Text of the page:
Illustrated by Jane Ray. Walker Books, 1999: ISBN 0 7445 6115 9. Walker Books Illustrated Classics (paperback), 2009: ISBN 78-1-4063-1745-9
Click here to order Classic Fairy Tales from Amazon UK: paperback. The hardback and box set anthologies are now sadly out of print. However, the titles are still available individually. Click the links to order them from Amazon UK: Rumpelstiltskin: ISBN 0-7445-9877-X; Cinderella: ISBN 0-7445-9871-0; Beauty and the Beast: ISBN 0-7445-9872-9; Aladdin and the Enchanted Lamp: ISBN 0-7445-9873-7; The Frog Prince: ISBN 0-7445-9874-5; The Wild Swans: ISBN 0-7445-9875-3; Rapunzel: ISBN 0-7445-9876-1; Snow White: ISBN 0-7445-9878-8; Hansel and Gretel: ISBN 0-7445-9879-6; The Sleeping Beauty in the Forest: ISBN 0-7445-9880-X)
Fairy stories are enchanted dreams; we remember them as if they had been sung to us when we were under the spell of a long, deep sleep.
Cinderella (Ashputtel) • The Sleeping Beauty in the Forest • Beauty and the Beast • Rumpelstiltskin • Rapunzel • Snow White (Snowdrop) • Aladdin and the Enchanted Lamp • The Fire-Bird • Hansel and Gretel • The Frog Price • The Wild Swans
This was a really wonderful commission from Walker Books, and I enjoyed every minute of writing the stories. An even greater joy then was to see the book growing, with the exquisite illustrations of Jane Ray and the inspired design of Amelia Edwards. Every page is decorated, and I feel really privileged to have been invited to be part of this project. The book was shortlisted for the Greenaway Medal, which is the highest award given to an illustrator.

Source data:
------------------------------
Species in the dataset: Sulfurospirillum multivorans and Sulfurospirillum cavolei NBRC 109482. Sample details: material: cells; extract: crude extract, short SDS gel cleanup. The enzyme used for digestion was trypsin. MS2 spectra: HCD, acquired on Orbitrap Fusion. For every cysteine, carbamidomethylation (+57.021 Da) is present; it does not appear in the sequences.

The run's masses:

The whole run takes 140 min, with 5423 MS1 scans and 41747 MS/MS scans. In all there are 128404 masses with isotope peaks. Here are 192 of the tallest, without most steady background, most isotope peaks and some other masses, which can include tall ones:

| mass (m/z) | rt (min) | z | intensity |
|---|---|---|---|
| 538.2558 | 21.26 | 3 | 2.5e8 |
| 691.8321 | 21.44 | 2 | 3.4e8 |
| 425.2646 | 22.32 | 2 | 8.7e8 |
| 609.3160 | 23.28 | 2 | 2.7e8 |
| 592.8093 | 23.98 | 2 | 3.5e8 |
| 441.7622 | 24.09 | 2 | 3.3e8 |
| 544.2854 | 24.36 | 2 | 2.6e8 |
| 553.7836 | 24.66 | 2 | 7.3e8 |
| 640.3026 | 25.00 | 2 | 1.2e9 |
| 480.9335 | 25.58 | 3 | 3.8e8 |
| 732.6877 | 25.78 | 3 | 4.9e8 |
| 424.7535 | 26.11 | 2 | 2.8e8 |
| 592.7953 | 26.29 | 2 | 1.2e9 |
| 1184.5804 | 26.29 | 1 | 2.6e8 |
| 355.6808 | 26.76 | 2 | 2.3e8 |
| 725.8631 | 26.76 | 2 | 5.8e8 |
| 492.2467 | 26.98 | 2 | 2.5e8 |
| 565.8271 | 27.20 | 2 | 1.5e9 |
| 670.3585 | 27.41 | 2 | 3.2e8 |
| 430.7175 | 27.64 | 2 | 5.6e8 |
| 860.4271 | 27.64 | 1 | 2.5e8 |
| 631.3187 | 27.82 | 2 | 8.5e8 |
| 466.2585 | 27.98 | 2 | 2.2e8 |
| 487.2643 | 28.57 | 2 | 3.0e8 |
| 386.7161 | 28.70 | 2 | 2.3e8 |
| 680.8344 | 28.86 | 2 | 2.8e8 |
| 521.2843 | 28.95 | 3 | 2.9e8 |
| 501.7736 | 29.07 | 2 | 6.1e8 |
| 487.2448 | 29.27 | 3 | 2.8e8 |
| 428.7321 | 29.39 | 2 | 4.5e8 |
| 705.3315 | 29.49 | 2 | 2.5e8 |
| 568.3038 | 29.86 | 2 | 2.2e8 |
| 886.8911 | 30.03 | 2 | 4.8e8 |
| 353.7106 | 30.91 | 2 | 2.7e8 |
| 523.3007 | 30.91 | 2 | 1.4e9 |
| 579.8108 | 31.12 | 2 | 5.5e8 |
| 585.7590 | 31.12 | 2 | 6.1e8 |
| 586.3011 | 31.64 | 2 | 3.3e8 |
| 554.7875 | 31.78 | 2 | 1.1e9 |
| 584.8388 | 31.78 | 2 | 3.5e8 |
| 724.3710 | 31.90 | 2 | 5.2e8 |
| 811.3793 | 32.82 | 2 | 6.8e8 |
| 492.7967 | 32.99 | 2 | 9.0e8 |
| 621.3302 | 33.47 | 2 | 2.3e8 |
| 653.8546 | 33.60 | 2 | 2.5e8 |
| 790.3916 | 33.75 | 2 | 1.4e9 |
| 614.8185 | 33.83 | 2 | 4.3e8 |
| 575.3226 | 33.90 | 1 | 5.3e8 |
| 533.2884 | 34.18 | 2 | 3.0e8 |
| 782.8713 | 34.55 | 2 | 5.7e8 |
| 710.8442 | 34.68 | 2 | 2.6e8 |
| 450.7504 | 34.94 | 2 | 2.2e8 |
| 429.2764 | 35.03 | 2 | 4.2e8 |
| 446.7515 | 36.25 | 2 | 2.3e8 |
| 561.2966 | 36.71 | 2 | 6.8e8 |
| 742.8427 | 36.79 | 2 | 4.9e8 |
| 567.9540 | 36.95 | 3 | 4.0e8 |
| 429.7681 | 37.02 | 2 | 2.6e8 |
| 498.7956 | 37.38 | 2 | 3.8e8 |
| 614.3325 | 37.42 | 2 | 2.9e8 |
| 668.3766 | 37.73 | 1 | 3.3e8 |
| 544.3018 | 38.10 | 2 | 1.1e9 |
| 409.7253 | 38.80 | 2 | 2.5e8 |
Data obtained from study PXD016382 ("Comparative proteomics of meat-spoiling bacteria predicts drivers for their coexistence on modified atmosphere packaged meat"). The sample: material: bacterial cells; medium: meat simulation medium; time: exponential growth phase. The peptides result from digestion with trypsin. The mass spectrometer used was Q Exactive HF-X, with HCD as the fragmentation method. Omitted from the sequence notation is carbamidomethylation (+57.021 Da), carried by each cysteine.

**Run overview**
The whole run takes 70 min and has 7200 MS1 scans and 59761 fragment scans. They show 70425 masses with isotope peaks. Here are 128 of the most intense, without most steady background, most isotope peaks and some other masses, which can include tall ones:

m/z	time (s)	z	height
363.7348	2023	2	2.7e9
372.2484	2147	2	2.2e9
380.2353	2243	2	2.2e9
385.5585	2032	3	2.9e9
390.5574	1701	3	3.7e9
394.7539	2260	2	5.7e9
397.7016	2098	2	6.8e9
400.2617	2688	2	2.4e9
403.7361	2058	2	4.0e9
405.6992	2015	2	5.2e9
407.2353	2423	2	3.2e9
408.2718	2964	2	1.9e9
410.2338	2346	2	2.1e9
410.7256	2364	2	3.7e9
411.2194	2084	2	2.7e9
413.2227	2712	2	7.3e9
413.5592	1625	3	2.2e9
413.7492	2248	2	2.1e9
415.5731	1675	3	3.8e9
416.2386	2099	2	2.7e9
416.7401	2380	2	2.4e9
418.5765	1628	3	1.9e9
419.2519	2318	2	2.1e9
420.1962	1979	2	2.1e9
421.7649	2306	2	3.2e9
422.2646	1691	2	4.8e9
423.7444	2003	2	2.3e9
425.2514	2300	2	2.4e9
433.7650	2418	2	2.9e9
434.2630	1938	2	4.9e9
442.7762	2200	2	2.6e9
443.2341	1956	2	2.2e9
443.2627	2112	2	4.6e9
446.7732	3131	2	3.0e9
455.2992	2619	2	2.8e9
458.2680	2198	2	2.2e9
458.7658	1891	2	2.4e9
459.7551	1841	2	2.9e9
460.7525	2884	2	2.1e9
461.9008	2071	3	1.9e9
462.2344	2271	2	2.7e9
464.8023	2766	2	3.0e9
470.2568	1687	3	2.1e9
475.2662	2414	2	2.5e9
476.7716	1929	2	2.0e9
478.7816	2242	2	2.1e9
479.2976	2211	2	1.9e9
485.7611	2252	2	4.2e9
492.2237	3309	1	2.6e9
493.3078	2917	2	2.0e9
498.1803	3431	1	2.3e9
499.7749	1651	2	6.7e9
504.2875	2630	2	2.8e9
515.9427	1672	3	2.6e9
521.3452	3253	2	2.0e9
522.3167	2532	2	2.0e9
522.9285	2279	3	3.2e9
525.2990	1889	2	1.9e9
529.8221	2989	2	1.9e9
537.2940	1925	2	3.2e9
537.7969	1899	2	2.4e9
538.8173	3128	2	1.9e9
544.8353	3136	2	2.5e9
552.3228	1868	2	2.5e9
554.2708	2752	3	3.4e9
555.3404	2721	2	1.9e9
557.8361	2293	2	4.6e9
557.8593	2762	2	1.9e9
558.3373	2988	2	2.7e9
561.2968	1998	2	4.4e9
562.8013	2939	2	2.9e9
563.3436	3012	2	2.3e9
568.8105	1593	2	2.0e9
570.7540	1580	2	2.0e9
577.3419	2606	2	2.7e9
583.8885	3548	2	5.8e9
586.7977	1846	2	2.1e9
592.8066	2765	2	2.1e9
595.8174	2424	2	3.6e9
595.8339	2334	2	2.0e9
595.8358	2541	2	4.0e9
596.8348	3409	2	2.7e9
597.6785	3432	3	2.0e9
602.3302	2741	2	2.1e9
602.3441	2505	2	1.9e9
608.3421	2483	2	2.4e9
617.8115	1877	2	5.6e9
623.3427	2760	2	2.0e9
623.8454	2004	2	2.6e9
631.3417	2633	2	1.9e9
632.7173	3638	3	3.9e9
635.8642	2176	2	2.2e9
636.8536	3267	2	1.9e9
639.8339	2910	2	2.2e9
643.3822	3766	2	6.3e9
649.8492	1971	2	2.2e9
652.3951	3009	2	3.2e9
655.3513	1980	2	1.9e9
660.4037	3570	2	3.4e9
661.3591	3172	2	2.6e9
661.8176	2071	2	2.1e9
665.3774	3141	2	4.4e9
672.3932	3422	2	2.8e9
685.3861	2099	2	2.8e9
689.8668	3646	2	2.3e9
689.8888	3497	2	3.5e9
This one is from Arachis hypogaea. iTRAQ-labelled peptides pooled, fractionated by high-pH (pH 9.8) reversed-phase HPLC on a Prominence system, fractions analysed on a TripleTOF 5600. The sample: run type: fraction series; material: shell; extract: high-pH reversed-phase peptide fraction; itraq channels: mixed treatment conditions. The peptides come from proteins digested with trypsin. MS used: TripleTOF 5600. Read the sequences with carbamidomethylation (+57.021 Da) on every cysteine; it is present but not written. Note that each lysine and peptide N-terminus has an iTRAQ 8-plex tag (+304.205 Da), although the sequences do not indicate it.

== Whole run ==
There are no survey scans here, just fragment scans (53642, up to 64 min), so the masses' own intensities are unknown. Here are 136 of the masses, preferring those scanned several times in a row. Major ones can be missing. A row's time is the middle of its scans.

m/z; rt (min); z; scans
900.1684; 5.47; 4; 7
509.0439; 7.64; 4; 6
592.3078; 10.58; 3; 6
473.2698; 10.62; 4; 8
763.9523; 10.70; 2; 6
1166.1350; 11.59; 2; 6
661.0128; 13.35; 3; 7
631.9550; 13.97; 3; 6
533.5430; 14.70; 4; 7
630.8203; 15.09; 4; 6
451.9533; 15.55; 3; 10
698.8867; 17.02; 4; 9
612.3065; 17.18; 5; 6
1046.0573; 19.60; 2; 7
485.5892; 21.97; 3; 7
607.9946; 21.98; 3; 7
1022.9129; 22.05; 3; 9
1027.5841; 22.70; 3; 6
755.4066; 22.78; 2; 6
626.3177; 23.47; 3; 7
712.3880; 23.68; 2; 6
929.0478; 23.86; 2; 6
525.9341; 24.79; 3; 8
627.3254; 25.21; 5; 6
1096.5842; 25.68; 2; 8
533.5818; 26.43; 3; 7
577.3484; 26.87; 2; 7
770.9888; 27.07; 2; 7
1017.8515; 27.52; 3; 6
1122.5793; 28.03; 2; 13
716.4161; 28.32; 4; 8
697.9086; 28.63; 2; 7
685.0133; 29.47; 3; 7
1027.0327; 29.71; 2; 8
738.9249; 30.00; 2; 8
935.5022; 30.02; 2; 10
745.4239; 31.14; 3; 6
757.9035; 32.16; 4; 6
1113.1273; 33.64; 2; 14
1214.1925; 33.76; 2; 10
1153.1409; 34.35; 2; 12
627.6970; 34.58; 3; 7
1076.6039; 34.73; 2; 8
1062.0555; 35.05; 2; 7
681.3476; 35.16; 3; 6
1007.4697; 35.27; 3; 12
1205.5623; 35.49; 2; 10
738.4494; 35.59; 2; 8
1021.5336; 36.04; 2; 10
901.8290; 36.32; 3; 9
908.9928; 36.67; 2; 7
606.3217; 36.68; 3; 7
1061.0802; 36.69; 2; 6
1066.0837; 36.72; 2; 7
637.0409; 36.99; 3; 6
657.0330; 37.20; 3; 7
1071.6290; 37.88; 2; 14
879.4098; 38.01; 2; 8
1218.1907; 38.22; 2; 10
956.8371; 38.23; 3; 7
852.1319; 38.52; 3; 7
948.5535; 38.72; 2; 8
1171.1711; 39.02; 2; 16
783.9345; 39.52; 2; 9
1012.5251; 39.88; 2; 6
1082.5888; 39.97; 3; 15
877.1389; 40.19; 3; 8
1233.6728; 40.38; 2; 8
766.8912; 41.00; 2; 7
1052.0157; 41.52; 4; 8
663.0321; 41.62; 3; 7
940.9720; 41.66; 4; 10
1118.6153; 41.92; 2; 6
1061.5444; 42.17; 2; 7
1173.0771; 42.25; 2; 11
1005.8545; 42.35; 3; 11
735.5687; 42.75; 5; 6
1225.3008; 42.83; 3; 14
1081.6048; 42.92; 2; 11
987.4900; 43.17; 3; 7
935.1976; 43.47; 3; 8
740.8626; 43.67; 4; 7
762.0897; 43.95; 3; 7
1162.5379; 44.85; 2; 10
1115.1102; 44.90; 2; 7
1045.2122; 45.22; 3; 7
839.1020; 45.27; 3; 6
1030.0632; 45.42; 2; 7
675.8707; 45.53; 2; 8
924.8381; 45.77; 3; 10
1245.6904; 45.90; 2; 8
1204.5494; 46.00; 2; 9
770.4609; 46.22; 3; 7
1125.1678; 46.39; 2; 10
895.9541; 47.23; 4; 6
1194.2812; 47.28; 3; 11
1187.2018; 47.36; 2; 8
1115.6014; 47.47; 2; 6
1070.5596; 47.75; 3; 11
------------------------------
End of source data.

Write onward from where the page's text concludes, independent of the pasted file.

Click here for details of foreign editions of Classic Fairy Tales.
I chose my favourite stories, in consultation with Jane and my editor Wendy Boase, and went back to early English language sources. Some of these stories have been around for hundreds and hundreds of years, and belong to many cultures in slightly different forms. I wanted to be true to the original or to the most commonly surviving source. My belief is that when you rewrite a story you don’t meddle with it – you don’t change the ending or what happens to reach that ending – that is the essence of the story, and the reason why it has survived for so long. I would write down the essence of the story, its bones, in five or six sentences. Then I would tell it in my own words, putting in colour or light or warmth or shadows, and the finished story would come to about two thousand words. I tried out every story on the children of Edale school, a couple of miles over the fields from where I live, and then sent it to Jane to see if she would like to illustrate it.
Work in schools
You could try to retell a fairy story too. Write it as simply as possible at first, in not more than ten sentences, then build it up with dialogue and description to make it your own story.
Classic Fairy Tales is dedicated to the memory of Wendy Boase, my editor at Walker Books, whose dream it was and who died before it was completed.
One of the stories that I originally wrote for this book was Jack the Giant-Killer. It didn’t fit in to this collection but I used it as the springboard for my short novel for younger readers, The Famous Adventures of Jack. See its page here. Another fairy tale that I have retold is The Snow Queen, which is published by Scholastic. See its page here.